6:12  Moses returns to God thinking Pharaoh nor the Israelites will listen
7:1-5. God repeats Who He is and that “I will multiply my signs” “I will reach into Egypt and bring    out my people”
7:6 Moses and Aaron obey.

Points to ponder...
1. Obedience to God can bring difficulties, it is not a vaccine against trouble.
2. Sometimes the situation must get worse before God chooses to act.
3. In the midst of the difficulty, God will take us back to Who He is.
4. God reminds us that He knows the situation, the need, and His promise to be with us.
5. Discouragement can make us close our ears to when God speaks.
6. If we are not careful, the discouragement of others becomes ours and we forget Who God is.
7. God reminds us again who He is and that it is He working, it is not left up to us.
8. Our response must be obedience, regardless of the comments of others, trusting God is in control.

Monday, September 9, 2019

“Spiritual Bullies and Worship Leadership”

Here are just a few thoughts that I am sharing with my students this semester about Servant Leadership. [For this commentary, let’s call Worship Leaders, Servant Worshipers.]

Spiritual Bullies look at those “under” and around them as objects to control;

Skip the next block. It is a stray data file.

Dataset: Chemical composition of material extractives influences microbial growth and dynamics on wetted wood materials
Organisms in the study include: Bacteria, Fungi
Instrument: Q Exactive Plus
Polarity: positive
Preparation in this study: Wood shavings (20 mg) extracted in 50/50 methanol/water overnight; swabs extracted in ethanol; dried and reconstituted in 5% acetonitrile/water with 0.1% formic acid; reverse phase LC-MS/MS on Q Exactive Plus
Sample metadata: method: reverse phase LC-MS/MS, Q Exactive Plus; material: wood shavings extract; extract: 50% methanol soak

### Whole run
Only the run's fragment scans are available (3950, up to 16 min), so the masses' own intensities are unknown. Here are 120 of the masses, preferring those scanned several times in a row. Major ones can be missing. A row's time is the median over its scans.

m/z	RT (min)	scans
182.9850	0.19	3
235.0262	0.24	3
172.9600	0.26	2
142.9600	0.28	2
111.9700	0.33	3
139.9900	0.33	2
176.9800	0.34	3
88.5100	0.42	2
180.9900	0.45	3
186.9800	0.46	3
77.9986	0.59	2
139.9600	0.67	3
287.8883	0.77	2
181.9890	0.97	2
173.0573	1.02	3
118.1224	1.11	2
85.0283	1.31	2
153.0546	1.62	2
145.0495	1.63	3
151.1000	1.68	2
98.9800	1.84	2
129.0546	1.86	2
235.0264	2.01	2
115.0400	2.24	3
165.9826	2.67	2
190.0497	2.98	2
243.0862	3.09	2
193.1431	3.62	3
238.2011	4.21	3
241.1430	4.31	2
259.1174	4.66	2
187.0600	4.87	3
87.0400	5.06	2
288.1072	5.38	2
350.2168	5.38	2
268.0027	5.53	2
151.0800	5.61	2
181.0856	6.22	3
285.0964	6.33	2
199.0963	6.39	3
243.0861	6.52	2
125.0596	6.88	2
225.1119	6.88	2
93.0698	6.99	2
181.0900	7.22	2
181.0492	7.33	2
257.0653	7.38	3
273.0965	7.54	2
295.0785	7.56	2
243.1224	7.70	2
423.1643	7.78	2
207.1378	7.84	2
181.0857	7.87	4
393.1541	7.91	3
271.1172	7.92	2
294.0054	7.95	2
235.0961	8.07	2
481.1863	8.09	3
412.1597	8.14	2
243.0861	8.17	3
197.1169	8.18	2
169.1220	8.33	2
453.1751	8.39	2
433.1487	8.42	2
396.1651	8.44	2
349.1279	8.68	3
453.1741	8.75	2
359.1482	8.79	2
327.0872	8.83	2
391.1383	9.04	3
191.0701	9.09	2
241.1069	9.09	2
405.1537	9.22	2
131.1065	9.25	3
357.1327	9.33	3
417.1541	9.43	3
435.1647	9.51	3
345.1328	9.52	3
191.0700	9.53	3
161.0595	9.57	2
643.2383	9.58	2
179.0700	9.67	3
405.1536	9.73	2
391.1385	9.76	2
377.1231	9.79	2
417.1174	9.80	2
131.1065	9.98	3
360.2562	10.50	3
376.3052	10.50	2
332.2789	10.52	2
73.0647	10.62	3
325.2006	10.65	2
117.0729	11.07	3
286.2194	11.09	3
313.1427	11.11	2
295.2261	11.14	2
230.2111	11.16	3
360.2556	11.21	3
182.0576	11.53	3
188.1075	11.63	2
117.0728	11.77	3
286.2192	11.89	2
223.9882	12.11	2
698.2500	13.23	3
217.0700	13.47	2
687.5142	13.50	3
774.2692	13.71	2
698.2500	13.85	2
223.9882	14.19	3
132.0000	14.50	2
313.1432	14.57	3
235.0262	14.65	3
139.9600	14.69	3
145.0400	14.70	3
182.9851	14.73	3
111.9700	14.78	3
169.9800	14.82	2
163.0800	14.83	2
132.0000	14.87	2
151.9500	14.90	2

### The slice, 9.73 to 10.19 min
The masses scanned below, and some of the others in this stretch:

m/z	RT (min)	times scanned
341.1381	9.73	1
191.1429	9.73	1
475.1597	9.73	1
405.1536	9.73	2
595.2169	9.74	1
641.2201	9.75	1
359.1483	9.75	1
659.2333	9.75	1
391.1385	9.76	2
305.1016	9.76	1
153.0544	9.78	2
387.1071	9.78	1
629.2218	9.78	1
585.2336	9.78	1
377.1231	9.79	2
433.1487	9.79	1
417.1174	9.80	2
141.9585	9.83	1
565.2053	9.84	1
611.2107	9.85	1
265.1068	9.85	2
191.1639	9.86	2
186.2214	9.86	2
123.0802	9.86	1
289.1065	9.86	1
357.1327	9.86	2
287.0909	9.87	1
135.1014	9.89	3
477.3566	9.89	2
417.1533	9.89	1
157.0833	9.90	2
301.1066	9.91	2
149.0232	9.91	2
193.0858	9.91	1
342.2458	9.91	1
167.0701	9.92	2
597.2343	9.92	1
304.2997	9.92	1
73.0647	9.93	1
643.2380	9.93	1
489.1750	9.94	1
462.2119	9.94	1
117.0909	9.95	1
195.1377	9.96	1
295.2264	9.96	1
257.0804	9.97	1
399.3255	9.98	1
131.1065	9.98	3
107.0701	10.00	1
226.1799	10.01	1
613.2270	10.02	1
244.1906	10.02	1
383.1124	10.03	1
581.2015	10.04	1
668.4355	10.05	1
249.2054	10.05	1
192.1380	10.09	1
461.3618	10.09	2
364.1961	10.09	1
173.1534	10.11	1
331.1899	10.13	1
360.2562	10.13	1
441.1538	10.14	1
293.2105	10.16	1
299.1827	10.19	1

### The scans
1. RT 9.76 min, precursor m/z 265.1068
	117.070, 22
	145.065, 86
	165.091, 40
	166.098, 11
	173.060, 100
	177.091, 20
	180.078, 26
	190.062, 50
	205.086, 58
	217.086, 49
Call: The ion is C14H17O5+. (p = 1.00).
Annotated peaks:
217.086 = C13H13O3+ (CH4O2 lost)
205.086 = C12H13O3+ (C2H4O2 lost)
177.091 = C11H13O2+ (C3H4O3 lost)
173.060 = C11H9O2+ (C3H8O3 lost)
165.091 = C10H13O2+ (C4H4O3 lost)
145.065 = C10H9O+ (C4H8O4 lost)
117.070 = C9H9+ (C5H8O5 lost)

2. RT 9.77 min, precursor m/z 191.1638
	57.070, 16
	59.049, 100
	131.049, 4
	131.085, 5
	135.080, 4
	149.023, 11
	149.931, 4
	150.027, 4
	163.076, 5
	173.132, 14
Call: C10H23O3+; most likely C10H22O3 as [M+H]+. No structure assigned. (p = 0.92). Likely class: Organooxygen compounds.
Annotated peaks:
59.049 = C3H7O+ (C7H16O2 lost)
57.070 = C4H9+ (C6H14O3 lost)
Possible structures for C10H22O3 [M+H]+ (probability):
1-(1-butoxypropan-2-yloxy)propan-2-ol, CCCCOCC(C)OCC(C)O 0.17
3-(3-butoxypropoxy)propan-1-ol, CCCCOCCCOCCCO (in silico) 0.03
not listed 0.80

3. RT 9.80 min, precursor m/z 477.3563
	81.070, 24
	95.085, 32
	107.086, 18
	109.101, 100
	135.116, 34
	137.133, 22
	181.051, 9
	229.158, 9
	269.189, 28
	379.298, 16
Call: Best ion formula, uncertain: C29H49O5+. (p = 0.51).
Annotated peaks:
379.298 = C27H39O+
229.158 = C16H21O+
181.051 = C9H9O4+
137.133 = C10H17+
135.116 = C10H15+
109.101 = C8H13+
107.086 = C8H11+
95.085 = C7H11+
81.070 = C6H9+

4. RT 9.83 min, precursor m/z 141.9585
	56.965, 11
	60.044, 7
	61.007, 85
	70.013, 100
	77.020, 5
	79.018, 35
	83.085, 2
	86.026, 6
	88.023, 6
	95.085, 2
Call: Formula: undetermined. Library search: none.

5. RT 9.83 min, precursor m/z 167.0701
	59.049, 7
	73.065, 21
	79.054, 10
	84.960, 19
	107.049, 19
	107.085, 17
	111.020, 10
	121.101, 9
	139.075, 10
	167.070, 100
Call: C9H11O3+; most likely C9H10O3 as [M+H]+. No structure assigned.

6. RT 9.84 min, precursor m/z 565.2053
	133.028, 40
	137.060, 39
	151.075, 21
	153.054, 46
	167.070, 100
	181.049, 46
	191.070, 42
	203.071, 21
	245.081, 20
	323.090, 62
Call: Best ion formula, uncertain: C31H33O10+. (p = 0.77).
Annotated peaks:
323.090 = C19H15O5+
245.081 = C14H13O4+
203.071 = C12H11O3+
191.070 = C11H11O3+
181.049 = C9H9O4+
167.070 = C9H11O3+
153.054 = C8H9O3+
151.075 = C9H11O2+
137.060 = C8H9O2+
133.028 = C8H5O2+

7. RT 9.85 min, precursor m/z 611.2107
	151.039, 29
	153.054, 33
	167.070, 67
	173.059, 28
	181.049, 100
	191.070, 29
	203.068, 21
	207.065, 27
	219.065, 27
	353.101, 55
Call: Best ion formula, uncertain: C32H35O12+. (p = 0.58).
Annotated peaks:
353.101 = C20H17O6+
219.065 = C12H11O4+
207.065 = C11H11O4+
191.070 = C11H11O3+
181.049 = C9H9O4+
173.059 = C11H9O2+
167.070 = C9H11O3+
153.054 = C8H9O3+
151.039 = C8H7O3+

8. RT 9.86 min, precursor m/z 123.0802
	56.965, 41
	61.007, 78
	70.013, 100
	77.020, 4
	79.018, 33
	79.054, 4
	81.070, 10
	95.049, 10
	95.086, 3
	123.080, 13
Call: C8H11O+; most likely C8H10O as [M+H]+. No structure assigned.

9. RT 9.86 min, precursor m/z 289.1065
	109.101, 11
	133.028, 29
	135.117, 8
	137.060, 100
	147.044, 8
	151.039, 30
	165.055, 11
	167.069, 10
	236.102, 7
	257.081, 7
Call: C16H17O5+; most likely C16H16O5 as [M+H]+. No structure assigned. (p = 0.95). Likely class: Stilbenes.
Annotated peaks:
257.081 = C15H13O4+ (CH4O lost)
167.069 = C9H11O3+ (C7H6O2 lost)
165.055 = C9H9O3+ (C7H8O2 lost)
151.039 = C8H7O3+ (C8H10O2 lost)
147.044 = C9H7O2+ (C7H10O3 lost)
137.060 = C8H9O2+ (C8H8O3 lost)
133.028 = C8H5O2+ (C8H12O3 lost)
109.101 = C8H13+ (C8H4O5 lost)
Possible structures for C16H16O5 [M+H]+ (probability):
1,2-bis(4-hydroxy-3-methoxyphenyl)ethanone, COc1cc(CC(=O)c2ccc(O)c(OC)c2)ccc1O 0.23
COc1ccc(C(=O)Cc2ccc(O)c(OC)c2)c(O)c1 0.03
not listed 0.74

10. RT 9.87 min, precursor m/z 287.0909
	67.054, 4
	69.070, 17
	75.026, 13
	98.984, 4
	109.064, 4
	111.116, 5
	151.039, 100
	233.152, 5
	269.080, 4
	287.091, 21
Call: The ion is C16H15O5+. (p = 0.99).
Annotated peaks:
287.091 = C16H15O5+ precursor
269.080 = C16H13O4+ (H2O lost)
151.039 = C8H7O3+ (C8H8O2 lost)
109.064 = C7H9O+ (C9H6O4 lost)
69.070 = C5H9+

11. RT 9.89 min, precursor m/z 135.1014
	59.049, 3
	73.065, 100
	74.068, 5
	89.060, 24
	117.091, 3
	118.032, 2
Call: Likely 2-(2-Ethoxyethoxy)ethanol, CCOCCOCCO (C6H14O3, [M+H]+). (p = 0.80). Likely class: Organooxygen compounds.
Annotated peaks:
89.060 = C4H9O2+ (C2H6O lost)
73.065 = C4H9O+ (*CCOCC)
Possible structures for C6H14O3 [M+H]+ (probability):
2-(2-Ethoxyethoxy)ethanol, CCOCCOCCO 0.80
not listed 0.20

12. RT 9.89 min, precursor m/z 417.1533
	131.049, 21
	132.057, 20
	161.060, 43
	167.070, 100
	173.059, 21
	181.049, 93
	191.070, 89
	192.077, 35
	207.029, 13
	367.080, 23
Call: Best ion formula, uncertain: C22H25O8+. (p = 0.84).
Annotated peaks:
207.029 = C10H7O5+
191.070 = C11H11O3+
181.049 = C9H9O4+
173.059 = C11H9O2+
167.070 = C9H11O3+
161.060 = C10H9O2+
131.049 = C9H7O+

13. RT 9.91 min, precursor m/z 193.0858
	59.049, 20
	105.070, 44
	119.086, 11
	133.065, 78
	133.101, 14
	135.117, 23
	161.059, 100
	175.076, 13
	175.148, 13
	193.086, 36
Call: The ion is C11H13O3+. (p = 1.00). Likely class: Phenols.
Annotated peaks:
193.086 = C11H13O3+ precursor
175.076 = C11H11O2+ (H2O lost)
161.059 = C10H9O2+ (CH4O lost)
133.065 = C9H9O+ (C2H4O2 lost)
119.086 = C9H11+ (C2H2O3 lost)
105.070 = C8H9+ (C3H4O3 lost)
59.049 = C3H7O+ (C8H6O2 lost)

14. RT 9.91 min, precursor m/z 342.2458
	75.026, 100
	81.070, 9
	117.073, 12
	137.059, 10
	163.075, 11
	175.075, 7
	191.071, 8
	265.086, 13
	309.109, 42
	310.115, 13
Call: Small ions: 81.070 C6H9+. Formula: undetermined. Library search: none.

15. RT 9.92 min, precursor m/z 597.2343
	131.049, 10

Servant Worshipers see those around them as someone for whom Christ died, and desire to know what God is doing in their life and to come alongside what God is doing.

Spiritual Bullies are more concerned with how those with whom they work will affect the reputation as a leader;
Servant Worshipers give their reputations over to God, knowing that God’s evaluation of their actions is of greater importance.

Spiritual Bullies gain their sense of self-worth from their ability to perform;
Servant Worshipers realize that their self worth comes from what God has done in them through Christ.

Spiritual Bullies use people for their own advancement, playing favorites with those who can do the most for that goal;
Servant Worshipers focus on the growth of those within their realm of responsibility, regardless of how much they might be able to advance their position or prestige.